You're handed a full-stack web application assignment on Friday afternoon to do over the weekend? What if you have a family that you'd rather spend time with and you've been working all week? How about just experiencing the outdoors? Seeing a movie? Maybe you're working through an actual bachelors degree part-time.

To reasonably expect a candidate to complete these assignments, along with possibly continuing to work their current job, I would honestly say they'd need a few weeks. A weekend timeframe might simply filter out candidates who are not workaholics who willingly neglect other aspects of their lives in order to spend the majority of their out-of-work time building applications.

I enjoy building my own applications as much as anyone. I like the feeling of building something out of nothing. But a weekend to build an API-driven responsive web app with POST requests? For a junior position? Sure, it can be done in that time, but I'd rather spend my 48 hours of non-work time at the beach or something.

A whole separate issue is when companies use these assignments to farm candidates for unpaid development work, with no intention of actually hiring.

I'd be sceptical of any company which is not OK with these assignments becoming open-source projects on the candidates own GitHub.

Collapse
hunterheston profile image
Hunter Heston

I’ve given enough of my weekends to my current company. If any future company plans on starting the relationship with weekend work I will politely decline the remainder of the interview process.

Collapse
brogrammerben profile image
Ben

I completely agree. Sadly, it’s a competitive field and there are people willing to jump through whatever hoops they have to in order to get a job. The whole industry needs to rethink the process.

Collapse
breadistaken profile image
Vikrant

Hi Fayaz, thanks for sharing this post 😄, i just got my very first assignment 4 days ago and time limit to complete the task was 48 hrs. i did it within 24hr and submitted the answer on github repo, i haven't got any response yet so far 😥 and as per repo's traffic statically says there were atleast 3 unique viewers. does this mean they ghosted me or somewhat?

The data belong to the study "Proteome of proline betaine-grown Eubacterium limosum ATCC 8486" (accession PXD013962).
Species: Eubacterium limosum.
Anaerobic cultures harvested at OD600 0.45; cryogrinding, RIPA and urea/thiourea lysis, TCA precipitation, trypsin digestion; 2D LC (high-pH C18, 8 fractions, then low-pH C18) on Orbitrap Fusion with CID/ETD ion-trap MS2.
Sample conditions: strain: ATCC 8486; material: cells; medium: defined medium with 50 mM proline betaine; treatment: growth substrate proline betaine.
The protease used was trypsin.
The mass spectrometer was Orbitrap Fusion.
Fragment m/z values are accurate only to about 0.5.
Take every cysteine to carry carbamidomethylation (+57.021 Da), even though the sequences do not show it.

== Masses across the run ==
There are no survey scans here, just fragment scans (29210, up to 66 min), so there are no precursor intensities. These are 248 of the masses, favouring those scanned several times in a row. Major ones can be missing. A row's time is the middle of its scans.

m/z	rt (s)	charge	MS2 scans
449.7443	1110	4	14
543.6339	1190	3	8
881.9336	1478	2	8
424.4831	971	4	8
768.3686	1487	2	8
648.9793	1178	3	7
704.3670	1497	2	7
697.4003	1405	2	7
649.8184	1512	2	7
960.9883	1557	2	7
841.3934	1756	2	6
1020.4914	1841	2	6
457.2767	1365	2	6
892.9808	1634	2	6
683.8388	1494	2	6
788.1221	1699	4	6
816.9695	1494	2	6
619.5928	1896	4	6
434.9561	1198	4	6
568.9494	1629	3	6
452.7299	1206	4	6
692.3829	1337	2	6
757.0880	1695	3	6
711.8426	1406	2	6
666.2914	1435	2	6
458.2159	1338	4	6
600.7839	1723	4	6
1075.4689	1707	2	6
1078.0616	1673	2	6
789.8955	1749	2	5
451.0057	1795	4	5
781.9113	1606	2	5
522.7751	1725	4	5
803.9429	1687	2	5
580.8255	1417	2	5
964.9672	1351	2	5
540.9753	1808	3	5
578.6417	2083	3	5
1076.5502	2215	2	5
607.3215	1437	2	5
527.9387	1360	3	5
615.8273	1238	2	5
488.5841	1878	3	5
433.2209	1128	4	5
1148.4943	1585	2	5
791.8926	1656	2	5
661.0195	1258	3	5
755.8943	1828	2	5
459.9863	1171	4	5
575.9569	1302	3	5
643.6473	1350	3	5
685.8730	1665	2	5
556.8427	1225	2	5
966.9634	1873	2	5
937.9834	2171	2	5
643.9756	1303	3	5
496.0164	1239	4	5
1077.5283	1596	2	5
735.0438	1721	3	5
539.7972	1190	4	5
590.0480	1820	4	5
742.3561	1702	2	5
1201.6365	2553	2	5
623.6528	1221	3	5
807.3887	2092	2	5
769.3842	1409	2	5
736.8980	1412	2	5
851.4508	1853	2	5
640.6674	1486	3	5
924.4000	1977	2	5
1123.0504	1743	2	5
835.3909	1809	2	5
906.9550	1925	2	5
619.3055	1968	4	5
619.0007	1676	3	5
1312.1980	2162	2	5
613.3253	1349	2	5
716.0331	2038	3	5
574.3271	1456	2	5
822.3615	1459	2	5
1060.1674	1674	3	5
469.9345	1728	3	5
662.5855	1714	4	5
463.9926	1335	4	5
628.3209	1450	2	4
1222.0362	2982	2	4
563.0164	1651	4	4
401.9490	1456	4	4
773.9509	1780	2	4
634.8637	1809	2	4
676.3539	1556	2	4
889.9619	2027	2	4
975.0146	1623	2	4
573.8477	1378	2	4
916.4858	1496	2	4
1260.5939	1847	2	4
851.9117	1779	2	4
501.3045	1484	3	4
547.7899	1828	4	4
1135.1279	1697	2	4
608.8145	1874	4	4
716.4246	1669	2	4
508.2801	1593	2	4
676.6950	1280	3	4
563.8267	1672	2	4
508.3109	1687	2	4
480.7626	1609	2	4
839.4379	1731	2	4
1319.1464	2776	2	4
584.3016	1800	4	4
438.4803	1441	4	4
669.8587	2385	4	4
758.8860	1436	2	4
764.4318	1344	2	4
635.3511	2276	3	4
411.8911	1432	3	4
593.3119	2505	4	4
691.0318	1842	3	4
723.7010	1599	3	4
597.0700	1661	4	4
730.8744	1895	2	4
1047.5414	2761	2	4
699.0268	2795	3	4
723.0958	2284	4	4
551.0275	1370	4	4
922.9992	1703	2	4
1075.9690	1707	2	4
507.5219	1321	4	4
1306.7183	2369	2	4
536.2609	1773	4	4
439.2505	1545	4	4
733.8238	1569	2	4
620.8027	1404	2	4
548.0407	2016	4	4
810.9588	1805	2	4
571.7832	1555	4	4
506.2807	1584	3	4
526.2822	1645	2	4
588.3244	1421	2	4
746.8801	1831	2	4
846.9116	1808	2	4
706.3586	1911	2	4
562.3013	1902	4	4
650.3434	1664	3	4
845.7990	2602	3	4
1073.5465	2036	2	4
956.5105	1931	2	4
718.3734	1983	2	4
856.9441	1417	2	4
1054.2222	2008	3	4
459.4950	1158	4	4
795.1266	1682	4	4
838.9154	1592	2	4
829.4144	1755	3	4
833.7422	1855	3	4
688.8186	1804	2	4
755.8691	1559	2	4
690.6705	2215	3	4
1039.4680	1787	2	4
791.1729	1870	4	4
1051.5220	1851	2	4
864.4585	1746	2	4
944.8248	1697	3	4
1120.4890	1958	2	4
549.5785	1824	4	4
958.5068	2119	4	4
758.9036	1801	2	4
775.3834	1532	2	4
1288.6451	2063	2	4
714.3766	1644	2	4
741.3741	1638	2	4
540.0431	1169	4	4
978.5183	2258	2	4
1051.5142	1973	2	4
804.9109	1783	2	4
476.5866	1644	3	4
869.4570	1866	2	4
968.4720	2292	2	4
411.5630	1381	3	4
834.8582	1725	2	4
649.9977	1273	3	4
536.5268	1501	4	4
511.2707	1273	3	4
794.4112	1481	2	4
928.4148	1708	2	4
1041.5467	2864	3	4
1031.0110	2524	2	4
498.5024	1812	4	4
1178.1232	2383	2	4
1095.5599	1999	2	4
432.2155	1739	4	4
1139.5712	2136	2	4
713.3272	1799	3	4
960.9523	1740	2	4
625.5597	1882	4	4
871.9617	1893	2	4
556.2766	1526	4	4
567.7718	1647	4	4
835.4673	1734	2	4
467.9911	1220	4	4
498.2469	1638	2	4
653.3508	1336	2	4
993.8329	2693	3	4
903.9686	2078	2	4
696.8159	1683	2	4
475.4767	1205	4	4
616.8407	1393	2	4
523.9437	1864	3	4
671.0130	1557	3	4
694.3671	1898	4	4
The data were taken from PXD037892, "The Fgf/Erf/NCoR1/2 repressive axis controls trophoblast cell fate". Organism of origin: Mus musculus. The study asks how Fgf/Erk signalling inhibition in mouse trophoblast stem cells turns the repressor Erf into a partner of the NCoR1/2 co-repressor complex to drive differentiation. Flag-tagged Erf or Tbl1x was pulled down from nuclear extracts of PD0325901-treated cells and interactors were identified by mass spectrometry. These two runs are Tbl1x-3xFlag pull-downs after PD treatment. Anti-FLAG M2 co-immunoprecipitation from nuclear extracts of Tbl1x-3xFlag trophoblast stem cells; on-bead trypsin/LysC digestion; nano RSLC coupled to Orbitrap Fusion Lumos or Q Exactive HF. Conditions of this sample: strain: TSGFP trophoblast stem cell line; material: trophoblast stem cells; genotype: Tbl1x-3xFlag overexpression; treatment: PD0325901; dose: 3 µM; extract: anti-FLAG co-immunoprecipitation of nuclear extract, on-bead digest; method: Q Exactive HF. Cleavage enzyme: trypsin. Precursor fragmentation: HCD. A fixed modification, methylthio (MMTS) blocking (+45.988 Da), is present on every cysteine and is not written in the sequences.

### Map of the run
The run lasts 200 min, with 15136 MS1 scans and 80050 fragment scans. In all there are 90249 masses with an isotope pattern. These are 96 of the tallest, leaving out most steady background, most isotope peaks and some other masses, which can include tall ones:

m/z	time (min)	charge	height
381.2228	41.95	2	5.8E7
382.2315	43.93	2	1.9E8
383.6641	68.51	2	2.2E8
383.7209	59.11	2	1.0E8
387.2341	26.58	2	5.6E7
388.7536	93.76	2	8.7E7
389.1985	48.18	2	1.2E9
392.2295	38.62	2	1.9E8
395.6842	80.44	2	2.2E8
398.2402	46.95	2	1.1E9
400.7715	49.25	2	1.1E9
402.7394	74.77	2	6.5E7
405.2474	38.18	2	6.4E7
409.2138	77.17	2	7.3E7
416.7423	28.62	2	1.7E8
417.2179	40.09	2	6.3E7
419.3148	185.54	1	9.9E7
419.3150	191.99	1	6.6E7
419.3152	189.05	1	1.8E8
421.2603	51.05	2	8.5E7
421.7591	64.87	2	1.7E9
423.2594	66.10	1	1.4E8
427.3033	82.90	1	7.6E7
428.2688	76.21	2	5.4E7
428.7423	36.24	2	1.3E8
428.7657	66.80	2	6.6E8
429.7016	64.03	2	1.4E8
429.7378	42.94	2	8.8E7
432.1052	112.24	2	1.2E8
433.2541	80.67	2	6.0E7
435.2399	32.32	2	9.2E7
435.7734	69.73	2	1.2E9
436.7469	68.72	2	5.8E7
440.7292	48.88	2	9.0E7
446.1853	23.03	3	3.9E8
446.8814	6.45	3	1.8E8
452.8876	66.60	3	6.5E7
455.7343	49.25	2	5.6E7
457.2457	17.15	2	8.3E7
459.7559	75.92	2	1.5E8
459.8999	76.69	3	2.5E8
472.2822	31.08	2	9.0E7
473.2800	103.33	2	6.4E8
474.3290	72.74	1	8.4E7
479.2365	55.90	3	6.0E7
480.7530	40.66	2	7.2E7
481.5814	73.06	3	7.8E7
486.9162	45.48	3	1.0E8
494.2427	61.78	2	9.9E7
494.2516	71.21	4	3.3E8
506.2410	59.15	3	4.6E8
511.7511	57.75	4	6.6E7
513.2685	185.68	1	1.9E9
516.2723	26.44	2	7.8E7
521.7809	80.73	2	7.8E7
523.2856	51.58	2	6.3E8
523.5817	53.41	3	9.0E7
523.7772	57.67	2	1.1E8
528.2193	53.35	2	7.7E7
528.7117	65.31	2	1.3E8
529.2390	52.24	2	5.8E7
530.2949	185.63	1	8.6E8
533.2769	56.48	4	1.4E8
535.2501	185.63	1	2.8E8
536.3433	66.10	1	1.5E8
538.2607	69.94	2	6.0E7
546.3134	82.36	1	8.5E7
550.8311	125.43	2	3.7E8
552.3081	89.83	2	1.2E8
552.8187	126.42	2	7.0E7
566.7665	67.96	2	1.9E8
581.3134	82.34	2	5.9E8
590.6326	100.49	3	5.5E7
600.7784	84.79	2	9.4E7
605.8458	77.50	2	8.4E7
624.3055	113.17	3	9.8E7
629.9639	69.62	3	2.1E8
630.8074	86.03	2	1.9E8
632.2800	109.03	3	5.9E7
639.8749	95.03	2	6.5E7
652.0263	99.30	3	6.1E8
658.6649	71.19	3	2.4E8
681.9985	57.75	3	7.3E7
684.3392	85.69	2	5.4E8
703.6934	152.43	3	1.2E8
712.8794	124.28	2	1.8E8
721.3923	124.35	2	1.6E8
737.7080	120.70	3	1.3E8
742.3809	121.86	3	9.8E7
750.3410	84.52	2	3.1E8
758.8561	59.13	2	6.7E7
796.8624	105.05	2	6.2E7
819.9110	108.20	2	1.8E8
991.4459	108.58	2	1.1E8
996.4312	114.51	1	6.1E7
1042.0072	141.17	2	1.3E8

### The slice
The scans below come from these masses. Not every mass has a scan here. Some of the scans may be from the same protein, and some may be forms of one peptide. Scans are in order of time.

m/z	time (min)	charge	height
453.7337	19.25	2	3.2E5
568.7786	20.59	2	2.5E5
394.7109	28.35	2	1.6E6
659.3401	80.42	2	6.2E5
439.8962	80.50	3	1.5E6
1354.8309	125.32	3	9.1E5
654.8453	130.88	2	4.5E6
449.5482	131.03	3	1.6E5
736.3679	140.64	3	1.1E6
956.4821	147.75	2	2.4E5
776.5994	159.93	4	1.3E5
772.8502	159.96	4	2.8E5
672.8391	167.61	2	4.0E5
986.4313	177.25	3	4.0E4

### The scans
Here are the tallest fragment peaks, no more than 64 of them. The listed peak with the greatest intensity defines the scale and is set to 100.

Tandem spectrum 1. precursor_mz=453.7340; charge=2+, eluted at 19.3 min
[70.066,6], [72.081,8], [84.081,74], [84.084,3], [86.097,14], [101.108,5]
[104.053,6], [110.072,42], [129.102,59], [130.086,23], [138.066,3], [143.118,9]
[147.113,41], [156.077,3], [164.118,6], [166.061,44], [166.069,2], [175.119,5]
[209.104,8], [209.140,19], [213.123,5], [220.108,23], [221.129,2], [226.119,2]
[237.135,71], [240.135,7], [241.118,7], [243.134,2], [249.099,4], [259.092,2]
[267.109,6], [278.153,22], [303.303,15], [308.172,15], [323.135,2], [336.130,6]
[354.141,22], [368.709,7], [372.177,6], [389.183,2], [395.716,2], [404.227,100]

Collapse
jlave_dev profile image
James Lave

It's common for employers to collect resumes and coding assignments from a bunch of candidates and then review them all at once. Maybe it's busy and they won't start reviewing them until next week. Don't give up hope yet. 🙂

Collapse
fayaz profile image
Fayaz Ahmed Author

Give it some time, if they twke more time than expected, contact and ask for an update.

Collapse
brettfishy profile image
Brett Fisher

This was a great read, thanks for sharing! I've always been interested in interviewing with a company that provides the challenge of building projects like these. I've only experienced LeetCode / HackerRank type questions at interviews, which I'm not really a big fan of to be honest.

My point is, are knowing DP and binary tree manipulation important? Of course, they have many applications. But I would receive questions about these topics in interviews for webdev positions and never use my knowledge of them even once in the job. I would think that companies would be more interested in learning about my skills related to the actual job rather than how many different ways I know to determine if a string is a palindrome.

That being said, I'm still in university and have only applied for internship positions. I'm also in the US, not India. Maybe these types of project based interviews are more common for full time positions / in India? I'd be happy to hear what insights other people have on this.

Collapse
donohutcheon profile image
Donovan Hutcheon

No.3 sounds like a ridiculous amount of work for an evaluation.
You probably missed out on the Sachin Tendulkar one because the company was an Aussie company - you were supposed to use Sir Donald Bradman or Shane Warne or something as the subject. Live and learn.

Collapse
fayaz profile image
Fayaz Ahmed Author

😂.. That was actually an Indian company & they ran the show.

Collapse
bizzibody profile image
Ian bradbury

@fayaz - a great read. Thank you.

In previous roles as development manager we relied on 2 stage interviews. Technical test and personal interview. Get through the tech test and then we can talk.

The technical test was on site and designed to see if the candidate could read and follow instructions - not to see how well they could code - in that the technical test described exactly how to deliver the task*. Candidates had full access to the Internet and could take as long as they liked. What amazed me was that so many people gave up, sometimes after several hours attempting the test. It was always such a shame as the answers were right there on the page. I came to believe that candidates were looking for a deeper trick and over thinking everything - when there was none and even after we had told them there is no trick just follow the instructions.